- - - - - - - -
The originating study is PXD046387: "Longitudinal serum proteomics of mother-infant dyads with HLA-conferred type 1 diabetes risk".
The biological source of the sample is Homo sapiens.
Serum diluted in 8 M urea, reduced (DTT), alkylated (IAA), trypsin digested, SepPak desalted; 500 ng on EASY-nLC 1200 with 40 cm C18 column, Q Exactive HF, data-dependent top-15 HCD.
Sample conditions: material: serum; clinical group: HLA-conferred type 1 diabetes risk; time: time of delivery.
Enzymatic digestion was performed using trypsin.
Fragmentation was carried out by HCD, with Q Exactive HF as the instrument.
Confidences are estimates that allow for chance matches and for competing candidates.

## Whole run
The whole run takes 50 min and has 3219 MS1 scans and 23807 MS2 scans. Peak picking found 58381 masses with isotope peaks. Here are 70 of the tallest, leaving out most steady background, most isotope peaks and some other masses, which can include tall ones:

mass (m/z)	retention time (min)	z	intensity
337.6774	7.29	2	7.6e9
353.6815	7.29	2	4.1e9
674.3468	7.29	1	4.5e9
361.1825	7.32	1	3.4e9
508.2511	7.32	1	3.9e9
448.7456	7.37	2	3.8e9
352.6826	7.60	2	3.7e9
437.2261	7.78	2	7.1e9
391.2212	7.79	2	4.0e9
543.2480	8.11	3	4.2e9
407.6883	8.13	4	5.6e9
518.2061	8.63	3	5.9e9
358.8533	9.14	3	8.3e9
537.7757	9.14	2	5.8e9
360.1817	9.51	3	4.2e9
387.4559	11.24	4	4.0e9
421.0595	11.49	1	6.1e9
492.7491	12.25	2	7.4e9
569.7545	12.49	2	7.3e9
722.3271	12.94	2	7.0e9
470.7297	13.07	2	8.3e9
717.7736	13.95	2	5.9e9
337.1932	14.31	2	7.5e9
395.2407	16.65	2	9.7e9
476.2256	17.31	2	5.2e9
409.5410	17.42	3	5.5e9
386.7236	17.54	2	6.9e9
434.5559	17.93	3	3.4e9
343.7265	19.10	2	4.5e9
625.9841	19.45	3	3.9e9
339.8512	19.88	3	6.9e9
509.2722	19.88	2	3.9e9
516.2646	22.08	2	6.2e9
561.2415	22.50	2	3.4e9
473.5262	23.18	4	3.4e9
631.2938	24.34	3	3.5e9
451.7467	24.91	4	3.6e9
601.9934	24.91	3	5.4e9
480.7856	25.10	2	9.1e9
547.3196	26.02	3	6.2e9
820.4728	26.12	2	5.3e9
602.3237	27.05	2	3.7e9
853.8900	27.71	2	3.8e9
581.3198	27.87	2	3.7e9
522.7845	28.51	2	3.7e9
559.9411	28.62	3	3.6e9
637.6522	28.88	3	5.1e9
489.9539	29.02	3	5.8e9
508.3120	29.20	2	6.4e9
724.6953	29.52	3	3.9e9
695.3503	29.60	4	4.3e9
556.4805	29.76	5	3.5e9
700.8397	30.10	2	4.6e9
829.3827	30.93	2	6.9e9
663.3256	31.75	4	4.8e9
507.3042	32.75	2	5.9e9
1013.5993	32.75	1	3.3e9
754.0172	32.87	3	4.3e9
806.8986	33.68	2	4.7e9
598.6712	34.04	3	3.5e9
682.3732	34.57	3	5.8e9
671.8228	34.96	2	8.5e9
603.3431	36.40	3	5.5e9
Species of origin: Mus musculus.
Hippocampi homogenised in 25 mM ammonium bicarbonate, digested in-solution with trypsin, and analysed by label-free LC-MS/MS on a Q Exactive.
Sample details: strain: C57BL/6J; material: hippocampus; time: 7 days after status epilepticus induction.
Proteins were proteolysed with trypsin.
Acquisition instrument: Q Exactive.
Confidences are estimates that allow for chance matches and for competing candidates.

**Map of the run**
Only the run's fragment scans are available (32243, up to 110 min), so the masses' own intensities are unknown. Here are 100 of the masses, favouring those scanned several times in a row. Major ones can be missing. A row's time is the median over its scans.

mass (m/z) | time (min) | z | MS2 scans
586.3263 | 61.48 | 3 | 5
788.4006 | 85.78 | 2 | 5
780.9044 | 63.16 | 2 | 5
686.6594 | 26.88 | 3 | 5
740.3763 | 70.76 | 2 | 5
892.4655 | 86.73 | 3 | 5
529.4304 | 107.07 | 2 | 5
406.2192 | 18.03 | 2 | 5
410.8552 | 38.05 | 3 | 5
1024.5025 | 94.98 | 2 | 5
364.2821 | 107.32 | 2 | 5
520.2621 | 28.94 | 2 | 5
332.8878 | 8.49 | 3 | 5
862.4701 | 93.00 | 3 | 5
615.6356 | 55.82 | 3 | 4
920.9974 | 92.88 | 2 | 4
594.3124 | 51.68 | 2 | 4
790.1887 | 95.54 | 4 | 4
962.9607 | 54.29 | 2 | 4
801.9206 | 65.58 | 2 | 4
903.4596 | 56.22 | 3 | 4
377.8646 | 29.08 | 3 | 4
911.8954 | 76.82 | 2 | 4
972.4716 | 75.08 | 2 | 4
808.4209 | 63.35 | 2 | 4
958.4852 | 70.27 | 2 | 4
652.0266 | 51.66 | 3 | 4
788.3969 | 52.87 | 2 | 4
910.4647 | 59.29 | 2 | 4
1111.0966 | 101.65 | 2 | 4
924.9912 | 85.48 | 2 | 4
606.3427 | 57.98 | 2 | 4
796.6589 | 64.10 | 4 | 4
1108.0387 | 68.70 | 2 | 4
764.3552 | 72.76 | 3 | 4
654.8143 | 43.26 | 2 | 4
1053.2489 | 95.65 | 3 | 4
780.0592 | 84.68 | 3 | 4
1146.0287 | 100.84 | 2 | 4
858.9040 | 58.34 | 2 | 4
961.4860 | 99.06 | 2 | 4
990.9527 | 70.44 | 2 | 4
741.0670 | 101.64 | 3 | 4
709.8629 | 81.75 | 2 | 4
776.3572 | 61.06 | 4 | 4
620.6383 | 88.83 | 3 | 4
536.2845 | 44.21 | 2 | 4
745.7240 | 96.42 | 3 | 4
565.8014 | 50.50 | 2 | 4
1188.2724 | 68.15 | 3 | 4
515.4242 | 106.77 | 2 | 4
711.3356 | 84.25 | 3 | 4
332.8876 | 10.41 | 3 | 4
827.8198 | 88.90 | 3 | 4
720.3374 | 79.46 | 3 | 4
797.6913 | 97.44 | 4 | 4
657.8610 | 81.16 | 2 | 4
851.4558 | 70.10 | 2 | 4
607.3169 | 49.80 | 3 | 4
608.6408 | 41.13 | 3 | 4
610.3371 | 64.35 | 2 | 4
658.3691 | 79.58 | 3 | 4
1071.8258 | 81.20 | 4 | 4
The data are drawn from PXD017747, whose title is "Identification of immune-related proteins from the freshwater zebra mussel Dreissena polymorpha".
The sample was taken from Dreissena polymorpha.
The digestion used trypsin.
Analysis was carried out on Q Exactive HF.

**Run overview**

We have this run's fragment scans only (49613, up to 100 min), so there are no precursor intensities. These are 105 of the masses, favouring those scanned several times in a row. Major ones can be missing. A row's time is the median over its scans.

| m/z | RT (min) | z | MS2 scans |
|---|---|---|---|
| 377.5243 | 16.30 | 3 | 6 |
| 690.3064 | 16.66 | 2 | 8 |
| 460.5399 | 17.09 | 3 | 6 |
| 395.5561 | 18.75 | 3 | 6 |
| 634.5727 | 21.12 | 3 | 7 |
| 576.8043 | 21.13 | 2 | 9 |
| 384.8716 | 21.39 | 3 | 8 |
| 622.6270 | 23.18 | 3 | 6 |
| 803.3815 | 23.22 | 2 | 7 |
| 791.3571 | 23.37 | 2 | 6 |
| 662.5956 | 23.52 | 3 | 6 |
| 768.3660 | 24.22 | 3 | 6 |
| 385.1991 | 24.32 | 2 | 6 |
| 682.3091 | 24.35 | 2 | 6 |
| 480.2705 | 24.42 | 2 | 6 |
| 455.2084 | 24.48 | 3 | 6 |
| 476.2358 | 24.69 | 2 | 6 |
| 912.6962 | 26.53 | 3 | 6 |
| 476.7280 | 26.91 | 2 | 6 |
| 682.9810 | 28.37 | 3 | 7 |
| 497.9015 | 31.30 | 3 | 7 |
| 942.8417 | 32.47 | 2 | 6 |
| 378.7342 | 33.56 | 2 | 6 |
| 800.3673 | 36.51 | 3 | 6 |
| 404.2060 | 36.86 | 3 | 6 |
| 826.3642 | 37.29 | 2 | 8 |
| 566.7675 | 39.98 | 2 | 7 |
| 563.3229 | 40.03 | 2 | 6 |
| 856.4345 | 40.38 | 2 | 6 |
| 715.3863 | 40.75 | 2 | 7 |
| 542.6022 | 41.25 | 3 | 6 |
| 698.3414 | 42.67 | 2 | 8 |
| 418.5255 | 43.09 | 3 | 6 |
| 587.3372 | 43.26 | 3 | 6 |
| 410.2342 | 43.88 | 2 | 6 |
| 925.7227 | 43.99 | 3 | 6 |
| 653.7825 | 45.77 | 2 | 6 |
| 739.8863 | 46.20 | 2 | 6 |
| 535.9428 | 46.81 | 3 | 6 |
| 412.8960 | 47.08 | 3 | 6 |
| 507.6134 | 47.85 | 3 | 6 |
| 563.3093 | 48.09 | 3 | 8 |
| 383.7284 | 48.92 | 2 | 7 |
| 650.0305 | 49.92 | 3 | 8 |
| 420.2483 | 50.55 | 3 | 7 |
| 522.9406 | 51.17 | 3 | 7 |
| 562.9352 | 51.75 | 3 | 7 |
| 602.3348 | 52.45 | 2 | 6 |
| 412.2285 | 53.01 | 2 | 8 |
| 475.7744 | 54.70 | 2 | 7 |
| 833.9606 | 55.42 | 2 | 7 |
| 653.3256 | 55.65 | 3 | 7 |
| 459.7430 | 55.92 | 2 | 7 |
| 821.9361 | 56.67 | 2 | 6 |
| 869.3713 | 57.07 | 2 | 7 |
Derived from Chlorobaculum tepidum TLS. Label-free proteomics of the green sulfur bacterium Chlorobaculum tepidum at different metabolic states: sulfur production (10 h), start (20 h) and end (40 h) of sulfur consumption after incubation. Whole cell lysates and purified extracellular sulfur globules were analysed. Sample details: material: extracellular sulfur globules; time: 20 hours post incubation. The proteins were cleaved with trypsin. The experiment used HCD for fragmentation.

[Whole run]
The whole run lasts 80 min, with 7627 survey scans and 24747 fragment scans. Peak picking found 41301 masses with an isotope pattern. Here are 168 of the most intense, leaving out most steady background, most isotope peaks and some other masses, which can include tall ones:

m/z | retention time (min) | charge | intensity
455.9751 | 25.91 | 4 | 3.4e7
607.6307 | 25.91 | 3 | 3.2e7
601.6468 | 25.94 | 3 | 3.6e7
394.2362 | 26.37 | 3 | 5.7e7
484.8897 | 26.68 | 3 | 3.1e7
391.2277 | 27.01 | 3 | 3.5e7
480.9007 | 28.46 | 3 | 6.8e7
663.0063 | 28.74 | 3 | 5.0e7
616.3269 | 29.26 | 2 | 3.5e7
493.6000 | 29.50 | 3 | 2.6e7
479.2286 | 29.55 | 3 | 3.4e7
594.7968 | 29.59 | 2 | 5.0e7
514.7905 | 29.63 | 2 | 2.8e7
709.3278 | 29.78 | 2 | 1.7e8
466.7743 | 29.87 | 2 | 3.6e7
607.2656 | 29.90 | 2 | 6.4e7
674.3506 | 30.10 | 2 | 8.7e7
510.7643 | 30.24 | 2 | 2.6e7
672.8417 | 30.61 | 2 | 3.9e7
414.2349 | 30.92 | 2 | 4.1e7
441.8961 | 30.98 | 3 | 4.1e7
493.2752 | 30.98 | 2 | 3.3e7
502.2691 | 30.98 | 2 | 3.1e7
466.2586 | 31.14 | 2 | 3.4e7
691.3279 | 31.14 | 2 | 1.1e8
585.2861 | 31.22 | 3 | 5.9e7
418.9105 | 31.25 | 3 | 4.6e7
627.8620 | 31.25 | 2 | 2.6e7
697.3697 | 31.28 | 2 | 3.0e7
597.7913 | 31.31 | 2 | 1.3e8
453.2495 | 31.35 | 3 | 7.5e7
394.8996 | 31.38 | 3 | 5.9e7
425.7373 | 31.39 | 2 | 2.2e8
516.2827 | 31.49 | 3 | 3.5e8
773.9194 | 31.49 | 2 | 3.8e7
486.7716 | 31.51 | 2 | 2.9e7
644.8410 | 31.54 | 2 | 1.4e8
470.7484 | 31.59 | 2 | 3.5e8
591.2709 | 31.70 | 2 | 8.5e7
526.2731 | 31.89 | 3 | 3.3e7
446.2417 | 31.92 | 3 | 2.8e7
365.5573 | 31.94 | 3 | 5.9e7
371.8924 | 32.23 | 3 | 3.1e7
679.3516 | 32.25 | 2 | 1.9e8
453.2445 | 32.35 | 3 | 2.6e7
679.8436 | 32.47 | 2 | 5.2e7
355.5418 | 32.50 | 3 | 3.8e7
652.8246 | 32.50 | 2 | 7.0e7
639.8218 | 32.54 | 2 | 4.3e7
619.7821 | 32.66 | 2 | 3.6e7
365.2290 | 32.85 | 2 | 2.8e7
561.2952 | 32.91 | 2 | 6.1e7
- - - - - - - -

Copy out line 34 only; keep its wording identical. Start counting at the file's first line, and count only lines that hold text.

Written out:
395.2407	16.65	2	9.7e9